Saudi Prince Throws $300 Million at Twitter (What Arab Spring?)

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Fahad Shadeed / Reuters

Saudi billionaire Prince Alwaleed bin Talal speaks at a news conference in Riyadh September 13, 2011.

Here you go Twitter, have $300 million, signed: Saudi billionaire Prince Alwaleed bin Talal, nephew of Saudi Arabia’s king and, according to Forbes, the 26th wealthiest person in the world.

Alwaleed already holds substantial shares in companies like Apple, Citigroup and News Corp and plans to start his own cable news channel, so this is just another forward-looking grab by his Riyadh-based company, Kingdom Holding, that happens to coincide with Twitter’s recent overhaul. Kingdom Holding called the grab a “strategic stake” in a process that followed “several months of negotiations.”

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“Our investment in Twitter reaffirms our ability in identifying suitable opportunities to invest in promising, high-growth businesses with a global impact,” said Prince Alwaleed in a statement.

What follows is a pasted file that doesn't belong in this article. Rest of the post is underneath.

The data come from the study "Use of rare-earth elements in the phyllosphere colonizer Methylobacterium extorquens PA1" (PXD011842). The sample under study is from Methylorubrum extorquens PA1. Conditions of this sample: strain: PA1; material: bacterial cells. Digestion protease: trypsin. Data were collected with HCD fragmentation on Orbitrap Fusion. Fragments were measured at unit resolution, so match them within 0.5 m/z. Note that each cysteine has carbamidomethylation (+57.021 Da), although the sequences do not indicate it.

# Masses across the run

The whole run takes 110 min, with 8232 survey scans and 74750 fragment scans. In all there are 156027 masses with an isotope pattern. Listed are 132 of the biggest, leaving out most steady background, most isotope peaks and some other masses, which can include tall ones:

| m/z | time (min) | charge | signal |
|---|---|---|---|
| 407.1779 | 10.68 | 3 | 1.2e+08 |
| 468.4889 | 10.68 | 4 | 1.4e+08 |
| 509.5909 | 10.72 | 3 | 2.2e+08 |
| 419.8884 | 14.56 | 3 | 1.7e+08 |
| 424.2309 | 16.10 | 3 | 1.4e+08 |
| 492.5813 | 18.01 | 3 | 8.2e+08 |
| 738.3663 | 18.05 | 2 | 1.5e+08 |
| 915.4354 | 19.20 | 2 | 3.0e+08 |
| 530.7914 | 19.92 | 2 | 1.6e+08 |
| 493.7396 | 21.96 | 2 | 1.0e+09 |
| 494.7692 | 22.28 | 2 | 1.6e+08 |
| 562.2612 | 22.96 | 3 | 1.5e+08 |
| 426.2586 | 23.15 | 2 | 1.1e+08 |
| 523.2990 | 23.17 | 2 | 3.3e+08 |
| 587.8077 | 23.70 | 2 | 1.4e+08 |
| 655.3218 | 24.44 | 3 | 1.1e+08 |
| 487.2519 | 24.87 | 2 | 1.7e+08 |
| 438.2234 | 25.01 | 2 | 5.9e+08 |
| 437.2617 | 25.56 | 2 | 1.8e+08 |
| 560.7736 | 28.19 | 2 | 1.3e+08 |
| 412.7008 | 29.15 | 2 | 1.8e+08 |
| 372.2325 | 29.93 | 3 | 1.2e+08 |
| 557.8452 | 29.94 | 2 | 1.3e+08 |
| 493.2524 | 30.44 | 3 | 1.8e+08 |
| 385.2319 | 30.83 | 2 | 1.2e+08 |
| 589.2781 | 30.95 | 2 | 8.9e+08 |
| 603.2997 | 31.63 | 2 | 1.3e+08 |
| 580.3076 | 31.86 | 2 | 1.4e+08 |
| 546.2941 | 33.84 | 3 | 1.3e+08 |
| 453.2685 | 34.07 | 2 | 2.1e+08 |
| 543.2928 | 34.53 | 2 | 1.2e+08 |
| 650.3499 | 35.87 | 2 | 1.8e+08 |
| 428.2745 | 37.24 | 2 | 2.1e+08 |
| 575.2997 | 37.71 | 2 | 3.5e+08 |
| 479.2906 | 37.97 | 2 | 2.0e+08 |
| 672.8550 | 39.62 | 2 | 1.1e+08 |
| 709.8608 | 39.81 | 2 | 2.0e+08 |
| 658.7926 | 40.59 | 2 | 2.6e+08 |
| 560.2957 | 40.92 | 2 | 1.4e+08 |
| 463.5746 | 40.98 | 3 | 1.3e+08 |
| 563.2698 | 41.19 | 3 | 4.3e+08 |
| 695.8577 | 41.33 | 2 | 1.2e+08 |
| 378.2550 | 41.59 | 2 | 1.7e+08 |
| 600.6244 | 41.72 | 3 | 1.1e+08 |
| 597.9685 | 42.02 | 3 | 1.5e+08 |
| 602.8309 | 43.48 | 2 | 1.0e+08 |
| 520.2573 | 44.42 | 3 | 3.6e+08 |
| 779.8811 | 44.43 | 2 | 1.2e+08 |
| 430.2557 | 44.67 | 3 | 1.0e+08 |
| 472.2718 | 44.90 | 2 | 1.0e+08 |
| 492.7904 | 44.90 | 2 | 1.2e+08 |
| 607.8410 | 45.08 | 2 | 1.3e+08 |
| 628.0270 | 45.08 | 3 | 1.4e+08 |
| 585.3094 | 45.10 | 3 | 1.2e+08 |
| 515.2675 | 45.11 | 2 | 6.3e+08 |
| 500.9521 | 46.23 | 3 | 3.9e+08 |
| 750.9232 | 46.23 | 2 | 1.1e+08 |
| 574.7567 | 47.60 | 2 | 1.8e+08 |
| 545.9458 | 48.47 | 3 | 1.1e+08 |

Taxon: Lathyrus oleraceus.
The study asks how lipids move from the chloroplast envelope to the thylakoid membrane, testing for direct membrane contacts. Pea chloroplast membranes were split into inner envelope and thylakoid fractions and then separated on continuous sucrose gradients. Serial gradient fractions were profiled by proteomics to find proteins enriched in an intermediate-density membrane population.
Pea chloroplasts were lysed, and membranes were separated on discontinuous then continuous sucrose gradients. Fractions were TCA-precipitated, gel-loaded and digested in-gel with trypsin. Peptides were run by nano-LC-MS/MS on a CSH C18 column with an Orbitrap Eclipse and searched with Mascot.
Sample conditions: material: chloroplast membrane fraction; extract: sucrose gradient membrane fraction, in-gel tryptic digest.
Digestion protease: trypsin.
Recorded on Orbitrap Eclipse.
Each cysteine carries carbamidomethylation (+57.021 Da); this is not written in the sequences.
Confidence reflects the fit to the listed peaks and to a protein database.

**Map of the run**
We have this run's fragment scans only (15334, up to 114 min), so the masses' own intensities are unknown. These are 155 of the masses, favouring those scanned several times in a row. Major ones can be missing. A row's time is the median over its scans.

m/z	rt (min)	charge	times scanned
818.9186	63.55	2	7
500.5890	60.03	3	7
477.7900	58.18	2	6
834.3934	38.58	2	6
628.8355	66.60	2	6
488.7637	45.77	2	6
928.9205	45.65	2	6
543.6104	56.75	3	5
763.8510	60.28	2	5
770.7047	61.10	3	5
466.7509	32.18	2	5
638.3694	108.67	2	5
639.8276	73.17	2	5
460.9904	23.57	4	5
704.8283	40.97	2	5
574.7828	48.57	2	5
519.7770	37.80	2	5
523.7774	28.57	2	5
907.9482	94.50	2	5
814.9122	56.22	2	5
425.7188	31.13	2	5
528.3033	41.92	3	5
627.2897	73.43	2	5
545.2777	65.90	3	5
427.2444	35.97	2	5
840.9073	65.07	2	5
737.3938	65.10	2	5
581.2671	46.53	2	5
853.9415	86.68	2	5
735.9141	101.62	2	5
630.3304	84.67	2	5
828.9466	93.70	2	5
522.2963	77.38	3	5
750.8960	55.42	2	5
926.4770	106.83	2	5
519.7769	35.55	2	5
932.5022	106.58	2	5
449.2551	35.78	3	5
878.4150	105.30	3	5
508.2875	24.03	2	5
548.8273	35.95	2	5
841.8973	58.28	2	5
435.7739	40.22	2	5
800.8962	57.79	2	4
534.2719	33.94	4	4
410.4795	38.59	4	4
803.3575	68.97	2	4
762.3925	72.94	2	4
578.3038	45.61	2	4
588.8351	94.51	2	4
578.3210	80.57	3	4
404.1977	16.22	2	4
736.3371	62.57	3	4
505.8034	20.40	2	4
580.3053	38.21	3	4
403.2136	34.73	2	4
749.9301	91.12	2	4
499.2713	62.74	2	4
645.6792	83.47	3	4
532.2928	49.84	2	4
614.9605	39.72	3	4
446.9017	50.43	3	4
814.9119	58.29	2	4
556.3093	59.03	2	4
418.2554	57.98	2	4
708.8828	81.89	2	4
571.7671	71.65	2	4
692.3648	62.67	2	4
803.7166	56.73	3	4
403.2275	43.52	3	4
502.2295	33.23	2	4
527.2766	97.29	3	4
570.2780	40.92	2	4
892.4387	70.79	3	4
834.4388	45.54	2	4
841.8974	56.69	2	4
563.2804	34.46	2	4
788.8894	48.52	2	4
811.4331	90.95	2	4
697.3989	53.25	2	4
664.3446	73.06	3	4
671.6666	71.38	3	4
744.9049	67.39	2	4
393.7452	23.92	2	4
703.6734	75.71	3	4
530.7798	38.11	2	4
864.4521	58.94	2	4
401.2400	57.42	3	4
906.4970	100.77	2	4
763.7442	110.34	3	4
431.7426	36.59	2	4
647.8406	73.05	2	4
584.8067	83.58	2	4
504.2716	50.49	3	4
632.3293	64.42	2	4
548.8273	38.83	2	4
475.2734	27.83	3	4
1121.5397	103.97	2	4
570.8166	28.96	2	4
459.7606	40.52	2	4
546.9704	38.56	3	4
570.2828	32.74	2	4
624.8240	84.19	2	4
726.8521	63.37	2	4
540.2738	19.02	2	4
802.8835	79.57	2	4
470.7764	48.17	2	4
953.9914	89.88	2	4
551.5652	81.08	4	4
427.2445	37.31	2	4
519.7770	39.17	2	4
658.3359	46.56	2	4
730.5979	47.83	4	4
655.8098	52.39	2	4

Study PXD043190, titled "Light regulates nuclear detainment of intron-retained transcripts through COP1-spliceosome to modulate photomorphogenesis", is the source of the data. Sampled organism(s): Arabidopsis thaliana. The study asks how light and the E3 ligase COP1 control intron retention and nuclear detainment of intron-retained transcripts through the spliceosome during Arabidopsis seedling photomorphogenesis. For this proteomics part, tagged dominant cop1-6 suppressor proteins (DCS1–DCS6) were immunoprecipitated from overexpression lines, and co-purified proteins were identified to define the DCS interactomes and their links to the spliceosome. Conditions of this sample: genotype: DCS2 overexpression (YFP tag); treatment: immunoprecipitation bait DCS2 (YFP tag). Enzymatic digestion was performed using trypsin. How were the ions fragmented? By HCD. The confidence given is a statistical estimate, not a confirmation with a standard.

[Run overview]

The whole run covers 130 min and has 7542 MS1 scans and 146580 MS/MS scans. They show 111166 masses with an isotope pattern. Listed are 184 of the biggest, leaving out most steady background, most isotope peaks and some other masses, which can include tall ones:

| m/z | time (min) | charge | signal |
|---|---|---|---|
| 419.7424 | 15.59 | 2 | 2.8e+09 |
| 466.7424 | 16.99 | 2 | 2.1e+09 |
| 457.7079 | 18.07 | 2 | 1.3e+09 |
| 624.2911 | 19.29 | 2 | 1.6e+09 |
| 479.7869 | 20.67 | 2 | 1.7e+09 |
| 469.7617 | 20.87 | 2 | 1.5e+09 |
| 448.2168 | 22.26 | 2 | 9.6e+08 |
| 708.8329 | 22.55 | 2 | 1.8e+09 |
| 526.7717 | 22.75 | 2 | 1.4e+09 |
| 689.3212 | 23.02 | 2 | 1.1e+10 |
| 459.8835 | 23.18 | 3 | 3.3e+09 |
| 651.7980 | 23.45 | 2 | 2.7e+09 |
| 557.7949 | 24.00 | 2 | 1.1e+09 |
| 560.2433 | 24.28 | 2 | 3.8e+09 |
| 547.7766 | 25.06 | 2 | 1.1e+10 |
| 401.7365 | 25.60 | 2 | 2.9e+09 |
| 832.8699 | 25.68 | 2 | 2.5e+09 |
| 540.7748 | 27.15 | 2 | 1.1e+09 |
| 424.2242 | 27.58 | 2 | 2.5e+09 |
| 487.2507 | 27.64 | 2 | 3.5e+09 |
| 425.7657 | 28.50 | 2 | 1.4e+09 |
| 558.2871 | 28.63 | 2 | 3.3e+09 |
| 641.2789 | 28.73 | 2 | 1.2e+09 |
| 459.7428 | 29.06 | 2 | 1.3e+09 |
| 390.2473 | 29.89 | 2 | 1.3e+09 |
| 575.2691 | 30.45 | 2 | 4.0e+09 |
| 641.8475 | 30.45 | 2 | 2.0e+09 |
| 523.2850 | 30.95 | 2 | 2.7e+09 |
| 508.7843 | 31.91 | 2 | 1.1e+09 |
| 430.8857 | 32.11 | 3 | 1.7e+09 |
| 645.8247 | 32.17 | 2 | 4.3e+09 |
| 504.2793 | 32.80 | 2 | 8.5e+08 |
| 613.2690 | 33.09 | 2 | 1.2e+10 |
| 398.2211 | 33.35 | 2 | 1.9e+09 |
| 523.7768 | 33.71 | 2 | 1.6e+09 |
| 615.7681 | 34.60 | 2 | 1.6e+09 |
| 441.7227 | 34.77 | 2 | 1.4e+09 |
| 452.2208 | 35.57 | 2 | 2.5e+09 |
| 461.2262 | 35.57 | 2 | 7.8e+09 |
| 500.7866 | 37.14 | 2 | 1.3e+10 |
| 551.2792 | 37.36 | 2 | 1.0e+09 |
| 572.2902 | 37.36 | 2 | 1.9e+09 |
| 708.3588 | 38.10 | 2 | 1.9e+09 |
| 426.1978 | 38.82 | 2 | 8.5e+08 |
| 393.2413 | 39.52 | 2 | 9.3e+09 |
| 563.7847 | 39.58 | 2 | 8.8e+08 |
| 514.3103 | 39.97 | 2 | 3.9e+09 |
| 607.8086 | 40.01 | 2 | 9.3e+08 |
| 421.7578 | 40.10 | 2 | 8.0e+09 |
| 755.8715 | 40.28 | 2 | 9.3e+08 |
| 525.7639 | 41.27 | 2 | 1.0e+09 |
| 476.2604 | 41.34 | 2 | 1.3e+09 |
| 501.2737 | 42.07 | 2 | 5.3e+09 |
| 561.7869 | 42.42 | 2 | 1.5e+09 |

So far so “confidence is high”: News of the deal sent Kingdom Holding’s shares soaring by over 8% on Saudi Arabia’s local exchange.

As MSNBC notes, the Twitter shares grab by a Saudi prince is ironic: Twitter was at the core of the so-called Arab Spring uprisings this year, including the threat of violence in Saudi Arabia–a threat that failed to materialize, thanks to an abruptly conjured $130 billion subsidies spending package.

“The Arab world…knows full well the value of Twitter,” said Bernhard Warner with analyst firm Social Media Influence. “[Prince Alalweed] must see Twitter as something that is going to be a really powerful broadcast channel.”

Twitter–recently valued at between $7 billion and $8 billion–has been raising money left and right as it prepares to roll out an advertisement program designed to be its primary source of revenue. The company’s also said to be planning a public offering, though the Motley Fool says it’s now or never if the company wants anything close to its estimated worth.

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Matt Peckham is a reporter at TIME. Find him on Twitter at @mattpeckham, Google+ or Facebook. You can also continue the discussion on TIME’s Facebook page and on Twitter at @TIME.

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